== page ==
Call me provincial?

August 11, 2008

I’ve got a deeply unfashionable secret.

I subscribe to my local newspaper.

Not so unusual, you say? How about if I told you it was my local newspaper from Northumberland- the Hexham Courant? Sent to me every Friday, every week.

It covers all the big stories; a new swimming pool, wind farms, post offices, sheep prices and local sports teams. Why do I want to read this, despite being 300+ miles away? Is it just because I’m an odd individual? Maybe, but I don’t think so.

It’s about the level of engagement. I am engaged by my home community. My school rowing club, who I competed for. The local history society, which I’m a member of. The local businesses I support and shop with. The people I know and socialise with. The countryside I enjoy. Do I feel this engagement with the stories in the Times, or on BBC News? Of course not.

As a PR it’s easy to overlook regional and local media’s significance. It doesn’t have the glamour of an FT hit. It doesn’t give your evaluation figures an instant boost from the huge viewing numbers of BBC Breakfast.

But it does matter to people. They read every page. They discuss it around the kitchen table, in the pub, and at the supermarket. Getting your story into those local pages, onto those regional broadcasts, puts your client, your message, your spokesperson, into an environment where people care and notice.

Get provinical. Sexy? No. effective and engaging? Yes.

2 Responses to “Call me provincial?”

  1. Craig McGill Says:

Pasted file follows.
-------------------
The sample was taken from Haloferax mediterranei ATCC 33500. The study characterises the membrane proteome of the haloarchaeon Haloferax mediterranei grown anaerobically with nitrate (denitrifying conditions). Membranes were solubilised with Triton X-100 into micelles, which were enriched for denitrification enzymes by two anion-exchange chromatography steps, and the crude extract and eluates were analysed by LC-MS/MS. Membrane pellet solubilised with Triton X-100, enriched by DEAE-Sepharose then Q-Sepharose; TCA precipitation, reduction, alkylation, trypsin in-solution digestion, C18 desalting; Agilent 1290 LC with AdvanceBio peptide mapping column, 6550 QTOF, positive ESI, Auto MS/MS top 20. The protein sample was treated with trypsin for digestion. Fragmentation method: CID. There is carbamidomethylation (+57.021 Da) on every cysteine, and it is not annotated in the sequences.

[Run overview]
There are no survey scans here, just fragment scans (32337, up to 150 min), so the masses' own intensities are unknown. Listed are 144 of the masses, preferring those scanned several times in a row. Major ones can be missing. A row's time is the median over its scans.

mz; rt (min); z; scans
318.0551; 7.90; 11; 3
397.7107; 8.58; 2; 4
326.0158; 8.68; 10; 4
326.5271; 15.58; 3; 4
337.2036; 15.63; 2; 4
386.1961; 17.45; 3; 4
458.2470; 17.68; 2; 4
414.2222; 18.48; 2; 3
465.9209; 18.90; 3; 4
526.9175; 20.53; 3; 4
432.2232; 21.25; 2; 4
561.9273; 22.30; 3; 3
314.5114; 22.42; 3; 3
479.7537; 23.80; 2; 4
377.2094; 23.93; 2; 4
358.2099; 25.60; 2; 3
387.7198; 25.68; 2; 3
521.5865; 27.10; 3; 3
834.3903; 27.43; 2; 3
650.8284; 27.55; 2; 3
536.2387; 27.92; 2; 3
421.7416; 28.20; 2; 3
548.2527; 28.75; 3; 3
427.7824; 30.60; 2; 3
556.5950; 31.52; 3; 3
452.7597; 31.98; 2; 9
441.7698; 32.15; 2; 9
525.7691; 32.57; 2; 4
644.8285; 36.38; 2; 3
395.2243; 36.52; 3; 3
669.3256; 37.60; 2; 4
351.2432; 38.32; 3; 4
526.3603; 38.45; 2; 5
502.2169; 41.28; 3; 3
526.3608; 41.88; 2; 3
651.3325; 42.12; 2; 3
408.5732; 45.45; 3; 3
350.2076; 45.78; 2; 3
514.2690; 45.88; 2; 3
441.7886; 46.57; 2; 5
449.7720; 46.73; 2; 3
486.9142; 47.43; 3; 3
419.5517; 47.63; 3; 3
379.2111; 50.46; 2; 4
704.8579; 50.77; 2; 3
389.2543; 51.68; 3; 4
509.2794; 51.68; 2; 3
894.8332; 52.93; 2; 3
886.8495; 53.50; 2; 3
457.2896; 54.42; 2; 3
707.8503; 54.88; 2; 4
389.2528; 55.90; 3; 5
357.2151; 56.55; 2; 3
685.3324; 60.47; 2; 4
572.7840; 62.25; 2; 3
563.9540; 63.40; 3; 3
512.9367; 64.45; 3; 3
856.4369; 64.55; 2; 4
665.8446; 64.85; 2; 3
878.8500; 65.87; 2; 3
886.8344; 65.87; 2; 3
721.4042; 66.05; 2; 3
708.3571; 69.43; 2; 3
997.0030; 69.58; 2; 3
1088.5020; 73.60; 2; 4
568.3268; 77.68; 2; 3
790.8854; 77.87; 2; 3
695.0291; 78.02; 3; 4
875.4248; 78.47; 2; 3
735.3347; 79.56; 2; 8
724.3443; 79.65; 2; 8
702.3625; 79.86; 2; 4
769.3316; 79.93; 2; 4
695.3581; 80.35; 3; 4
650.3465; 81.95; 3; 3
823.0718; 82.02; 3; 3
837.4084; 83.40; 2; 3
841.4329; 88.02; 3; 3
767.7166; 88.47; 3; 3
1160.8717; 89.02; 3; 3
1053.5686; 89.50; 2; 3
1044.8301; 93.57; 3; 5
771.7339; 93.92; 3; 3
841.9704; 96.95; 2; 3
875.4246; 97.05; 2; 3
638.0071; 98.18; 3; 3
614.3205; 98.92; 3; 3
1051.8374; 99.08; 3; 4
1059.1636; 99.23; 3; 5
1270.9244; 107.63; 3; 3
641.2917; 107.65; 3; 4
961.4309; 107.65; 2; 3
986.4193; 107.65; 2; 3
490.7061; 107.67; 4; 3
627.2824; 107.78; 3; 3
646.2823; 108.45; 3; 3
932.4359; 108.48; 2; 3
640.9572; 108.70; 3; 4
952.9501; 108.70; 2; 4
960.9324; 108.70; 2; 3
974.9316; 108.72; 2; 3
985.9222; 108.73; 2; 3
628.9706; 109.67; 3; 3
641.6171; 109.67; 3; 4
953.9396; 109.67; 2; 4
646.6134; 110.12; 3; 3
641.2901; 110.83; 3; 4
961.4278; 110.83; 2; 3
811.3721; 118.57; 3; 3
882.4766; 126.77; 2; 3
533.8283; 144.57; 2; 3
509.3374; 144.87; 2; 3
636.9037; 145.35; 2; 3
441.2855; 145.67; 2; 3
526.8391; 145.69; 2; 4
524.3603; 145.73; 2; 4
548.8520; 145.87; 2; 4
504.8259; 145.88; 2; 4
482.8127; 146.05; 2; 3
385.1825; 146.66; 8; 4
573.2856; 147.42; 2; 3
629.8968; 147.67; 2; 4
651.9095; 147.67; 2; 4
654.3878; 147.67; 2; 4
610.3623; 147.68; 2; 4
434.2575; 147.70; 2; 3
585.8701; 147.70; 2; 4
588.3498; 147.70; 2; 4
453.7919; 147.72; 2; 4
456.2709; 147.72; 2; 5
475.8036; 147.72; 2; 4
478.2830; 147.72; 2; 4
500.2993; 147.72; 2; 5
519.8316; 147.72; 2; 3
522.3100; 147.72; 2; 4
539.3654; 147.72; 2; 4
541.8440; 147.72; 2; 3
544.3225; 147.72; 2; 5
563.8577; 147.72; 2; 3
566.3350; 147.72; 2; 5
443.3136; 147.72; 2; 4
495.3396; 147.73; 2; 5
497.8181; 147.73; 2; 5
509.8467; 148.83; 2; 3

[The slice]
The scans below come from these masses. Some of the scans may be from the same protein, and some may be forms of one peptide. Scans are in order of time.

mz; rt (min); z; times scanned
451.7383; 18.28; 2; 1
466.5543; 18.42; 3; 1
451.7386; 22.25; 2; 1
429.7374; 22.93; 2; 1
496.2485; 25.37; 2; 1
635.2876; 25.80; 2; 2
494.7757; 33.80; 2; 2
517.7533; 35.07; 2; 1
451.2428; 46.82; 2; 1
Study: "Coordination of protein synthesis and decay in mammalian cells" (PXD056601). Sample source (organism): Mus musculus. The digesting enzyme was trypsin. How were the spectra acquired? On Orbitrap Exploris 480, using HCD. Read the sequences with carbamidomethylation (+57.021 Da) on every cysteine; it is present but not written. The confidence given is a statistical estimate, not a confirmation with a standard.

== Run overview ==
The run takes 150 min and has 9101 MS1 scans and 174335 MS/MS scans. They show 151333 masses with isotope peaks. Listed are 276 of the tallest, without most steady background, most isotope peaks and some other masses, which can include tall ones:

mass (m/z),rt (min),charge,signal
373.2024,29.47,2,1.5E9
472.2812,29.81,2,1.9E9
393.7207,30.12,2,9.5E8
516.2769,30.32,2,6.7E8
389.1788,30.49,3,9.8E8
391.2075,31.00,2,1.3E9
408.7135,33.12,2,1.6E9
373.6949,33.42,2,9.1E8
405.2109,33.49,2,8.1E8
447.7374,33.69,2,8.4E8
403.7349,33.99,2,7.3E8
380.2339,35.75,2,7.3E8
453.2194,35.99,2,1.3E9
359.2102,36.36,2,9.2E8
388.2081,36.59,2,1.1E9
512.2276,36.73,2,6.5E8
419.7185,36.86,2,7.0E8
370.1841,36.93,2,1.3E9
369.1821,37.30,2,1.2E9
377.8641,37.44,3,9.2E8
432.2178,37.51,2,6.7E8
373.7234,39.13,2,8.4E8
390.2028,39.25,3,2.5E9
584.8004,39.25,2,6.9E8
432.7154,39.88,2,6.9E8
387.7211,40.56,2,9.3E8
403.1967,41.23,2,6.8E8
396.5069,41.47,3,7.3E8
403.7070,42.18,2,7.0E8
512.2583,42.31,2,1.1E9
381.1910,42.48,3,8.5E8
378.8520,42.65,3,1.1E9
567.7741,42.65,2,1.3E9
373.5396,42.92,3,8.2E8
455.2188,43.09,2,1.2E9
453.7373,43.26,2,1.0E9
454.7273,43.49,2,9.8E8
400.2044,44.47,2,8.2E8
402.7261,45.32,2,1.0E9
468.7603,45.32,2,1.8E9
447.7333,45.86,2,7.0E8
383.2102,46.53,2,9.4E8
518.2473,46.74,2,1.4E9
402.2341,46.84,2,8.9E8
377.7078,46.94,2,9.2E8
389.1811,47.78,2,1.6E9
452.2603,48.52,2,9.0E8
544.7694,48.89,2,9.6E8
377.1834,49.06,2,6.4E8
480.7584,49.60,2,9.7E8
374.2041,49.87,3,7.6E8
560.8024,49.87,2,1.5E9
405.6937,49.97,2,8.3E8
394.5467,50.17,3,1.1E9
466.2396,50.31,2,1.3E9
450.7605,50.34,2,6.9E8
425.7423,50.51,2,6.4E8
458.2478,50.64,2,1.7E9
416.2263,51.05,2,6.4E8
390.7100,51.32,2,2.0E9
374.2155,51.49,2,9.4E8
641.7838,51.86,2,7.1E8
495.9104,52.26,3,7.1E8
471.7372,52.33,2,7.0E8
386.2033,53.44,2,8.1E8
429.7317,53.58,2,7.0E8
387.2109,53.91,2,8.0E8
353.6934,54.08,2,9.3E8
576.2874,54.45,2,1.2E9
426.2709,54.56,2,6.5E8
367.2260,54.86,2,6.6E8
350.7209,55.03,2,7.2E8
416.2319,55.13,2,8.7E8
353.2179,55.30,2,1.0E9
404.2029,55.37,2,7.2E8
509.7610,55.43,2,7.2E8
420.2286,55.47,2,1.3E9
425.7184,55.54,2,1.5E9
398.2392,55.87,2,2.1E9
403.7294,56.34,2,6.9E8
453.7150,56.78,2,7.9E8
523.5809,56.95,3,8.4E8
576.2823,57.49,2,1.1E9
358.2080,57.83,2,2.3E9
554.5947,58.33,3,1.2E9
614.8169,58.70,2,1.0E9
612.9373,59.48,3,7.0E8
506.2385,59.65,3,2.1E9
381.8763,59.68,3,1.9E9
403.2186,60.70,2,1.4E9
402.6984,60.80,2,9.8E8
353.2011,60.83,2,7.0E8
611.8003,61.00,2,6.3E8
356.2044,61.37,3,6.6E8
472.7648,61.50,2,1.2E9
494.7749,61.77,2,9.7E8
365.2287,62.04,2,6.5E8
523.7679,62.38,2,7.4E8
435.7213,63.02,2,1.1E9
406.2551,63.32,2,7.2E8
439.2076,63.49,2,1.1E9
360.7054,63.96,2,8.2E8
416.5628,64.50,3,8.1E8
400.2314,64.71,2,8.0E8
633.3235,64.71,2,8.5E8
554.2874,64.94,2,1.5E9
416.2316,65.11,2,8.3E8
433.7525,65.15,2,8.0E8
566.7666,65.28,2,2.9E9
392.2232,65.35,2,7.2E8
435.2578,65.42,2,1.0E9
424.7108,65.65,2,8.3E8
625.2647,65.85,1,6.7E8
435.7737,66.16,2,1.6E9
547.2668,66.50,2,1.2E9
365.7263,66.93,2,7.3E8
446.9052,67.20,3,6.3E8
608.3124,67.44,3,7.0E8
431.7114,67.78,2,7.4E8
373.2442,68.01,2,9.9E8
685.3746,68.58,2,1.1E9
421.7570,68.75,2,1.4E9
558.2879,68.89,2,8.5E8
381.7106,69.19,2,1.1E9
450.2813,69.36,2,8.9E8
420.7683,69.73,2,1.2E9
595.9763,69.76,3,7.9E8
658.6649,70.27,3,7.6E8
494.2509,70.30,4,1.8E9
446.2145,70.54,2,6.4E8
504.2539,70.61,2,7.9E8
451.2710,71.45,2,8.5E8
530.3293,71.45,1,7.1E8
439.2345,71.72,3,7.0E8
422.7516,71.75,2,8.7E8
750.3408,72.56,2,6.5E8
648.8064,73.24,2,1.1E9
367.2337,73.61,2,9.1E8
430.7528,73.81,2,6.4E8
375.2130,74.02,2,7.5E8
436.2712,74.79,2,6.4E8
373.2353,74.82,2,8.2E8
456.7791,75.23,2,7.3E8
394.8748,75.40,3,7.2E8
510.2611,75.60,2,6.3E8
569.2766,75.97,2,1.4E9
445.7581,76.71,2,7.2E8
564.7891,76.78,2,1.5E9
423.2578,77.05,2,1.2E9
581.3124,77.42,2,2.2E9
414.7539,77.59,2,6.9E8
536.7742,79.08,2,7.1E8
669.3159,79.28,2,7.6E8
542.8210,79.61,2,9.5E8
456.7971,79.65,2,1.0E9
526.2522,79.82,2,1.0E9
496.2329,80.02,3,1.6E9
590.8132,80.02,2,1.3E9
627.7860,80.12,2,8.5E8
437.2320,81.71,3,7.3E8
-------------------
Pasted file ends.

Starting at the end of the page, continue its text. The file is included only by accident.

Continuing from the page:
See, I’ve always considered locals good for a couple of reasons:
    1) Some of them are easy hits
    2) For clients it can tick off a CSR box as much as anything
    3) While it may not have the kudos of the FT, for the readers of the local paper, it may as well be the FT because they give it more credibility than the nationals.

  2. aidan warner Says:

    You’ve made me look at the Hexham Courant website. It’s been 17 years since I lived in Hexham, but I still have the fondest memories. If they had an RSS feed… but they don’t.

    You’re completely right about local media, though. It’s more often what media should be: responsive, engaging, involving. The reason people feel distant from and cynical about national media (and why niche media, blogs yadda yadda, insert paradigm here, are flourishing) is because so much national media is London-centric. It’s a shame that local media jobs are undervalued and underpaid. And, I’d say, that too many local media outlets aren’t adapting sufficiently to online.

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